By Olumide Babalola
In the course of data collation for my recent article titled ‘The Nigerian lawyer, his/her emails, WhatsApp groups and unresolved privacy questions’ I found a thought-provoking article written by Mr. Sylvester Udemezue (Udems – as fondly called) since 2019 on the nature of WhatsApp – a cross platform, instant messaging app – as a private space. I found his perspective rather interesting and understandable given he was one of my lecturers at the Nigerian law school. He is a law teacher of note who has commendably written many articles on various areas of the Nigerian law.
“Since the world’s jurisprudence is unclear on the nature of Whatsapp groups especially, it is advisable for administrators and participants to set the tone on the privacy expectations of their respectful WhatsApp groups.”
I initially wanted to look away from the rather ‘old’ article because I thought Udems’ position might have changed in the light of technological disruptions and improvements that have occurred since 2019, but I gave it a second thought. For whatever this is worth, a rejoinder on the issue will contribute to the growing body of knowledge in the field and bring further perspectives to the emerging area of our law. In the preface to my book titled ‘Privacy and data protection law in Nigeria (Noetico Repertum, Lagos, 2021), I expressed my hope that more Nigerian researchers and academics will write on privacy and grow the field, little did I know that Udems had written such an interesting article since 2019.
Having read the article titled ‘Determining Whether WhatsApp is a Public Place: The Legal Perspective’ the following are my respectful observations and comments:
Surprisingly, unlike the vintage Udems who writes with forceful and sometimes highly persuasive conviction, the prolific writer starts this article with “I THINK it is a private place”. That didn’t read like Udems, rather it gave an initial idea of a writer who is also not sure of his position. However, lest this overshadows my intervention, it is inconsequential in the scheme of things. Now to the more serious issues.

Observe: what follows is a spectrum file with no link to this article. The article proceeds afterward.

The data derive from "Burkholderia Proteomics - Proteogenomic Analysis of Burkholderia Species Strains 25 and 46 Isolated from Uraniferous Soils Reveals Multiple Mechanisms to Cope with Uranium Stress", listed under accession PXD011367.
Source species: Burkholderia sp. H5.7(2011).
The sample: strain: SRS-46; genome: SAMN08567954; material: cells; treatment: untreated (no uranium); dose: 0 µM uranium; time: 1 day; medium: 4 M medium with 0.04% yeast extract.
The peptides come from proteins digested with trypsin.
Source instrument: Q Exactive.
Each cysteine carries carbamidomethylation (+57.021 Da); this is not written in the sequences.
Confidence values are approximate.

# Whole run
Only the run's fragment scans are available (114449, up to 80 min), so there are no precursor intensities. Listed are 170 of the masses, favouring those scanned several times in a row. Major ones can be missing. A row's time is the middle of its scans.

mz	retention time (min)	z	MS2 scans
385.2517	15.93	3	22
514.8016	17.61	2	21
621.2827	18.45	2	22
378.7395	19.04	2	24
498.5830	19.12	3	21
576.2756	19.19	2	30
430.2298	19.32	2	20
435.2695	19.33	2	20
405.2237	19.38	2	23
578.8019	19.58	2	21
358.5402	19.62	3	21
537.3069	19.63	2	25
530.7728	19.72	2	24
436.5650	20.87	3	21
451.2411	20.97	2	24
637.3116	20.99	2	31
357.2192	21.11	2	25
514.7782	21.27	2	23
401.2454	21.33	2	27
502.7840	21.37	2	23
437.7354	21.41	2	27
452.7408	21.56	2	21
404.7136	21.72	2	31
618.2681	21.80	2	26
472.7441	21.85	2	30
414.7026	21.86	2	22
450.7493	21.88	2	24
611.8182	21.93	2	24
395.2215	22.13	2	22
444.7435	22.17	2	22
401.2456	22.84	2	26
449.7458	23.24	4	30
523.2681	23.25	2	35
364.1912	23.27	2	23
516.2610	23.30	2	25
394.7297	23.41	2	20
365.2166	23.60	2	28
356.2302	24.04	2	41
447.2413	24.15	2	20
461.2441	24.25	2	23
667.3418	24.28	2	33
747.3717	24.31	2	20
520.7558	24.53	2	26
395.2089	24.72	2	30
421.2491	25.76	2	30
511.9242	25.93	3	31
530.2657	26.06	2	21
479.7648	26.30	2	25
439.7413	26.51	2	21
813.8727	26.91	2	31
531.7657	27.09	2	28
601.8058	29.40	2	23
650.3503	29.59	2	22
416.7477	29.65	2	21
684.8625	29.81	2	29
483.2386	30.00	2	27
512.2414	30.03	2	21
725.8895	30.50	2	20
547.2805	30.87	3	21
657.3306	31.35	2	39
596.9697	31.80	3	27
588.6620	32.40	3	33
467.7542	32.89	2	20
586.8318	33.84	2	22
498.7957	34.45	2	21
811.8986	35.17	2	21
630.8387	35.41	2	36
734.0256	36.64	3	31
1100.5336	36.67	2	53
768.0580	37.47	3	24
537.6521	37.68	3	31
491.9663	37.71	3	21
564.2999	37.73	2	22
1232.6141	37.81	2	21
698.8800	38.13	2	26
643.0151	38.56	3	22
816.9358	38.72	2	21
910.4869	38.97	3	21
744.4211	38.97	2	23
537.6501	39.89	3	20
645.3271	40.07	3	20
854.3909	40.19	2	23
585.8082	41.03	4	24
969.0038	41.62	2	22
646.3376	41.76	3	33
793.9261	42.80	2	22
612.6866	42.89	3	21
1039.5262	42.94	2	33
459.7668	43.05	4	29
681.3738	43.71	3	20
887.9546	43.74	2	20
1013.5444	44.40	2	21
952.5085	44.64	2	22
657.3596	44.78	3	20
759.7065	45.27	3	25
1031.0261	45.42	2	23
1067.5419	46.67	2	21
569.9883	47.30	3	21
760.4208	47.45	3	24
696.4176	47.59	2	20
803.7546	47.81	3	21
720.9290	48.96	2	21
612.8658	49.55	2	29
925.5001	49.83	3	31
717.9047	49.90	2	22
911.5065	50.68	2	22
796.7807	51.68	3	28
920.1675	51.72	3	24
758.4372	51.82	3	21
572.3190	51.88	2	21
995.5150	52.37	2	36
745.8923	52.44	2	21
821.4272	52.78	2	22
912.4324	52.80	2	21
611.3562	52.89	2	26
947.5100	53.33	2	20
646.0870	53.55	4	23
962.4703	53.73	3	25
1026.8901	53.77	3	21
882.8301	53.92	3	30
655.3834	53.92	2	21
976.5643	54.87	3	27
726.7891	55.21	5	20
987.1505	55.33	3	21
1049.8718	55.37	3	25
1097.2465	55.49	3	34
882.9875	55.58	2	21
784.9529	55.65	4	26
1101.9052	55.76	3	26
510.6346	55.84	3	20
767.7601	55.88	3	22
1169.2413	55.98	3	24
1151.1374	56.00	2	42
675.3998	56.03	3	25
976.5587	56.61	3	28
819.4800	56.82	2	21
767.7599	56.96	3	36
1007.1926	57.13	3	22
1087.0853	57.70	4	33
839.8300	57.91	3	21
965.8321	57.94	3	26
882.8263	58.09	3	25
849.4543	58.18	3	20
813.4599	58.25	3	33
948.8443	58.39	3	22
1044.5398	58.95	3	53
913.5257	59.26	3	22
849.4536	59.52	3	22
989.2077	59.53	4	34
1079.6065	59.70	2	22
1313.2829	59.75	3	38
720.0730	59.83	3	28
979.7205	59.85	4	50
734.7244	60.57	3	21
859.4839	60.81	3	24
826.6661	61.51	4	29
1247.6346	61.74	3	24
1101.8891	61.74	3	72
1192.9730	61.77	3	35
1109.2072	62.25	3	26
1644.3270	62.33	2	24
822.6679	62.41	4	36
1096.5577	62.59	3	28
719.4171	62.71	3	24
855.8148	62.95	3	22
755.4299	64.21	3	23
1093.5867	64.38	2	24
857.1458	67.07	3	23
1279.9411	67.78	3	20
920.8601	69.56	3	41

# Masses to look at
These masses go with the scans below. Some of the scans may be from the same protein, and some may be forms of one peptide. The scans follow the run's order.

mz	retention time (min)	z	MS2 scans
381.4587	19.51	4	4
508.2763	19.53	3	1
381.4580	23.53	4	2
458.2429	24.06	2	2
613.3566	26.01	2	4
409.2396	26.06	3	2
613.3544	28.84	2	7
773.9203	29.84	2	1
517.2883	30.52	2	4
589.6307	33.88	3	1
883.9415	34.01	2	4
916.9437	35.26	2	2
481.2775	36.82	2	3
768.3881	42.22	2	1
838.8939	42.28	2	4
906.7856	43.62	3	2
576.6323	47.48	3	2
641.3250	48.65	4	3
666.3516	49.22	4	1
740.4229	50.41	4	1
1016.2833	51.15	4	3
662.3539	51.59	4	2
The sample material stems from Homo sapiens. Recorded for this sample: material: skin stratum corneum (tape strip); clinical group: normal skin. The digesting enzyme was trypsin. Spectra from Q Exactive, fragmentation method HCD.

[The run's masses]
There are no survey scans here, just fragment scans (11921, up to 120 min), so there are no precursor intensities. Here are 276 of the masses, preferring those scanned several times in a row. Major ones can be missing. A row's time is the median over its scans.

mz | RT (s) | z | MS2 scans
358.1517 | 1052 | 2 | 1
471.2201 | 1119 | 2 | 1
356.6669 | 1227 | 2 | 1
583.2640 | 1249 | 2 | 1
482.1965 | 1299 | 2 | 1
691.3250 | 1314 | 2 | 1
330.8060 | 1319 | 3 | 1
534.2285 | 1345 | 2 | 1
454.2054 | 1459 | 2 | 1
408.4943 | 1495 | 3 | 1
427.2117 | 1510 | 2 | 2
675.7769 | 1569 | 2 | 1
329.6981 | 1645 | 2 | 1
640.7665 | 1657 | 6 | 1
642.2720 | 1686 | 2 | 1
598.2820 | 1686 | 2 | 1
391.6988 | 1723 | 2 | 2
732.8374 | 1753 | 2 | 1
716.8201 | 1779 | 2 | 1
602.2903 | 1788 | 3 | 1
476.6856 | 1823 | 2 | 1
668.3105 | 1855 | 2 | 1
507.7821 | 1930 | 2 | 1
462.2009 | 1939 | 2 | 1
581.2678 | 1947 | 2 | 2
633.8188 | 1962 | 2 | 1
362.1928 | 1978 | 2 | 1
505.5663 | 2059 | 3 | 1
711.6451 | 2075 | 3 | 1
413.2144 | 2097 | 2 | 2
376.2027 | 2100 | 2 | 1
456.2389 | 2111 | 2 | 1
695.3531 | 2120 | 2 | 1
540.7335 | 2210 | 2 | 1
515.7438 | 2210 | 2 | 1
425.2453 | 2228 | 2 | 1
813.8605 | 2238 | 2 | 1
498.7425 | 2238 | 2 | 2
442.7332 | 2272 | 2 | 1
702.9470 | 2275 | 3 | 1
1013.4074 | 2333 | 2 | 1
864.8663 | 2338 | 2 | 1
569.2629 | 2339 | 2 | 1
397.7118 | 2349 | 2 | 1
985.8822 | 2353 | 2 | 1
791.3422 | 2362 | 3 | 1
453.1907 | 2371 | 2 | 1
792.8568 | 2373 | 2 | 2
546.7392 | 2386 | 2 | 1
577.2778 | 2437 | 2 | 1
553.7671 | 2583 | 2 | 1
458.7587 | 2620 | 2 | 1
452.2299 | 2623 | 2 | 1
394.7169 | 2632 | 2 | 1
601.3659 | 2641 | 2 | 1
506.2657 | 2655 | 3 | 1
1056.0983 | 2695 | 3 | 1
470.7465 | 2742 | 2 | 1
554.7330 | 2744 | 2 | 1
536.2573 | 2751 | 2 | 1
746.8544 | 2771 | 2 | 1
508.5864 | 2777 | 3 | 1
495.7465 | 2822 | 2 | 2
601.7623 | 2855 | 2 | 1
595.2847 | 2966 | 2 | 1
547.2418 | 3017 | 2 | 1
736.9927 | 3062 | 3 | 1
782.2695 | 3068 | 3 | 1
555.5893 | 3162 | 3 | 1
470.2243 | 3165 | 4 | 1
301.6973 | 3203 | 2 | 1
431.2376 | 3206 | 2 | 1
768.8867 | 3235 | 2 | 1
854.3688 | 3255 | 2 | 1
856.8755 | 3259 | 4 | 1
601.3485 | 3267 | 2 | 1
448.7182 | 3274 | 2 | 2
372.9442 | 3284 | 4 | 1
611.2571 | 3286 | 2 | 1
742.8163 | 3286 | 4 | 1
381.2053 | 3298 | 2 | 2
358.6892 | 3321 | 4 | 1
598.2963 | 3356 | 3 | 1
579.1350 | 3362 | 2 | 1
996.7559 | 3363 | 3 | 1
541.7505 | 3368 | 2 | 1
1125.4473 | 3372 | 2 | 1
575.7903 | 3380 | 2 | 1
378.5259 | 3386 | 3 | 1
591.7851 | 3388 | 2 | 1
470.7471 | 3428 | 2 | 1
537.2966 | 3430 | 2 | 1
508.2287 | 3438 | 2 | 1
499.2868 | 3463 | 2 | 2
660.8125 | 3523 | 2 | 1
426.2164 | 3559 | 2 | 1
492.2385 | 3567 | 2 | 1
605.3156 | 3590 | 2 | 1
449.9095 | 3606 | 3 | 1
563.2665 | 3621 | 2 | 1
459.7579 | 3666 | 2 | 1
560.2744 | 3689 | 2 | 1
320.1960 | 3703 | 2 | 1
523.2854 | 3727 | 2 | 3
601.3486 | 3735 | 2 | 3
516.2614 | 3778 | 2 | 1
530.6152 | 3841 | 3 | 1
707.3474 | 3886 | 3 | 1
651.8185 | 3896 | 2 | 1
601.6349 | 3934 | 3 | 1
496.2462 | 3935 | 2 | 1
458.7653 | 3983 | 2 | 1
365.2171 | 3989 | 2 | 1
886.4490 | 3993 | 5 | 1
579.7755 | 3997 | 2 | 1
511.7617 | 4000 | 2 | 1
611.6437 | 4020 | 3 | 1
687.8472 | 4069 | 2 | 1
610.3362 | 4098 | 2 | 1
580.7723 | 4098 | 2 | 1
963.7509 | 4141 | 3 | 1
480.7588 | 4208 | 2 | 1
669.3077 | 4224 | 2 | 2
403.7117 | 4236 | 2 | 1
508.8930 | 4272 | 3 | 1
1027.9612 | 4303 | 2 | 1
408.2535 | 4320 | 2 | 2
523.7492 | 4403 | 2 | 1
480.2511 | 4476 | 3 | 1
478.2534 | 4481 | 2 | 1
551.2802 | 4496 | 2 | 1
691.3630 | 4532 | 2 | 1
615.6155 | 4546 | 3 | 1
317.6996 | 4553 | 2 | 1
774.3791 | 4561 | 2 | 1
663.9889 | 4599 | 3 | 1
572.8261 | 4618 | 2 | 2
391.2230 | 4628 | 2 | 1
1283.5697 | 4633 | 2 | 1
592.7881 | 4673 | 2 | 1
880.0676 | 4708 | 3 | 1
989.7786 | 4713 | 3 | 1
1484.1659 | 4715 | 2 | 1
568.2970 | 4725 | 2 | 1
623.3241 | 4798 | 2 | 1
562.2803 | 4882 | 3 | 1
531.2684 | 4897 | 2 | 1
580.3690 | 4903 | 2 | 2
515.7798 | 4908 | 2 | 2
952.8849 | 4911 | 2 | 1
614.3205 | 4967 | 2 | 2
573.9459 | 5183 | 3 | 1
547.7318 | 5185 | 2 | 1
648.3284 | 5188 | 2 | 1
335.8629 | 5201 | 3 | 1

Learned Udems relies on “Black’s Law Dictionary” for the definition of the word ‘public’ but my learned teacher does not reference the edition. The first edition of that dictionary was published in 1891 way before the invention of the Internet in 1983 or Whatsapp which was founded in 2009. For the sake of argument, let us assume Udems referenced the 11th edition published in 2019 by Bryan A. Garner, the word ‘public’ is defined as: “Of or relating to or relating to or involving an entire community, state or country.”
A public place relates to “an entire community” but the learned teacher omits to analyse the import of a community in the definition. For the avoidance of doubt, Black’s Law Dictionary, 11th edition defines community as: ‘a society or group of people with similar rights or interests.’ From that definition, any group of people with a common purpose constitutes a community. So, any WhatsApp group set up for a particular objective (rules) unifying the members constitutes a community, hence covered by the definition of public.
Udems surprisingly references ‘the dictionary’ for the definition of public. As of today, there are well over twenty reputable English dictionaries, hence, the readers of his article are at a loss on the particular one referenced therein.
Further in defining ‘public place’ Udems relies on the Criminal Code of 1958, a 2007 decision of the Supreme Court and Public Order Act of 1979!!!! This is just like defining email through the lenses of Wireless Telegraphy Act – the World has metamorphosed into a global village and words now have new meanings as contemplated and enabled by technological advancement.
With the advent of social media, the meaning of ‘public’ changed. A virtual room with the telephone numbers of over 250 participants scattered all over the globe with or without personal relationships should not by any stretch of imagination be tagged as a private place. The nature of WhatsApp groups should not be analysed in isolation of practical functionality and the objectives of the administrators of each group. Hence, generalisation of Whatsapp groups as private places is not realistic when the objectives and participants of such groups are considered. For example, can one realistically consider a WhatsApp group of lawyers who discuss the affairs of the bar, bench and the society as a private space?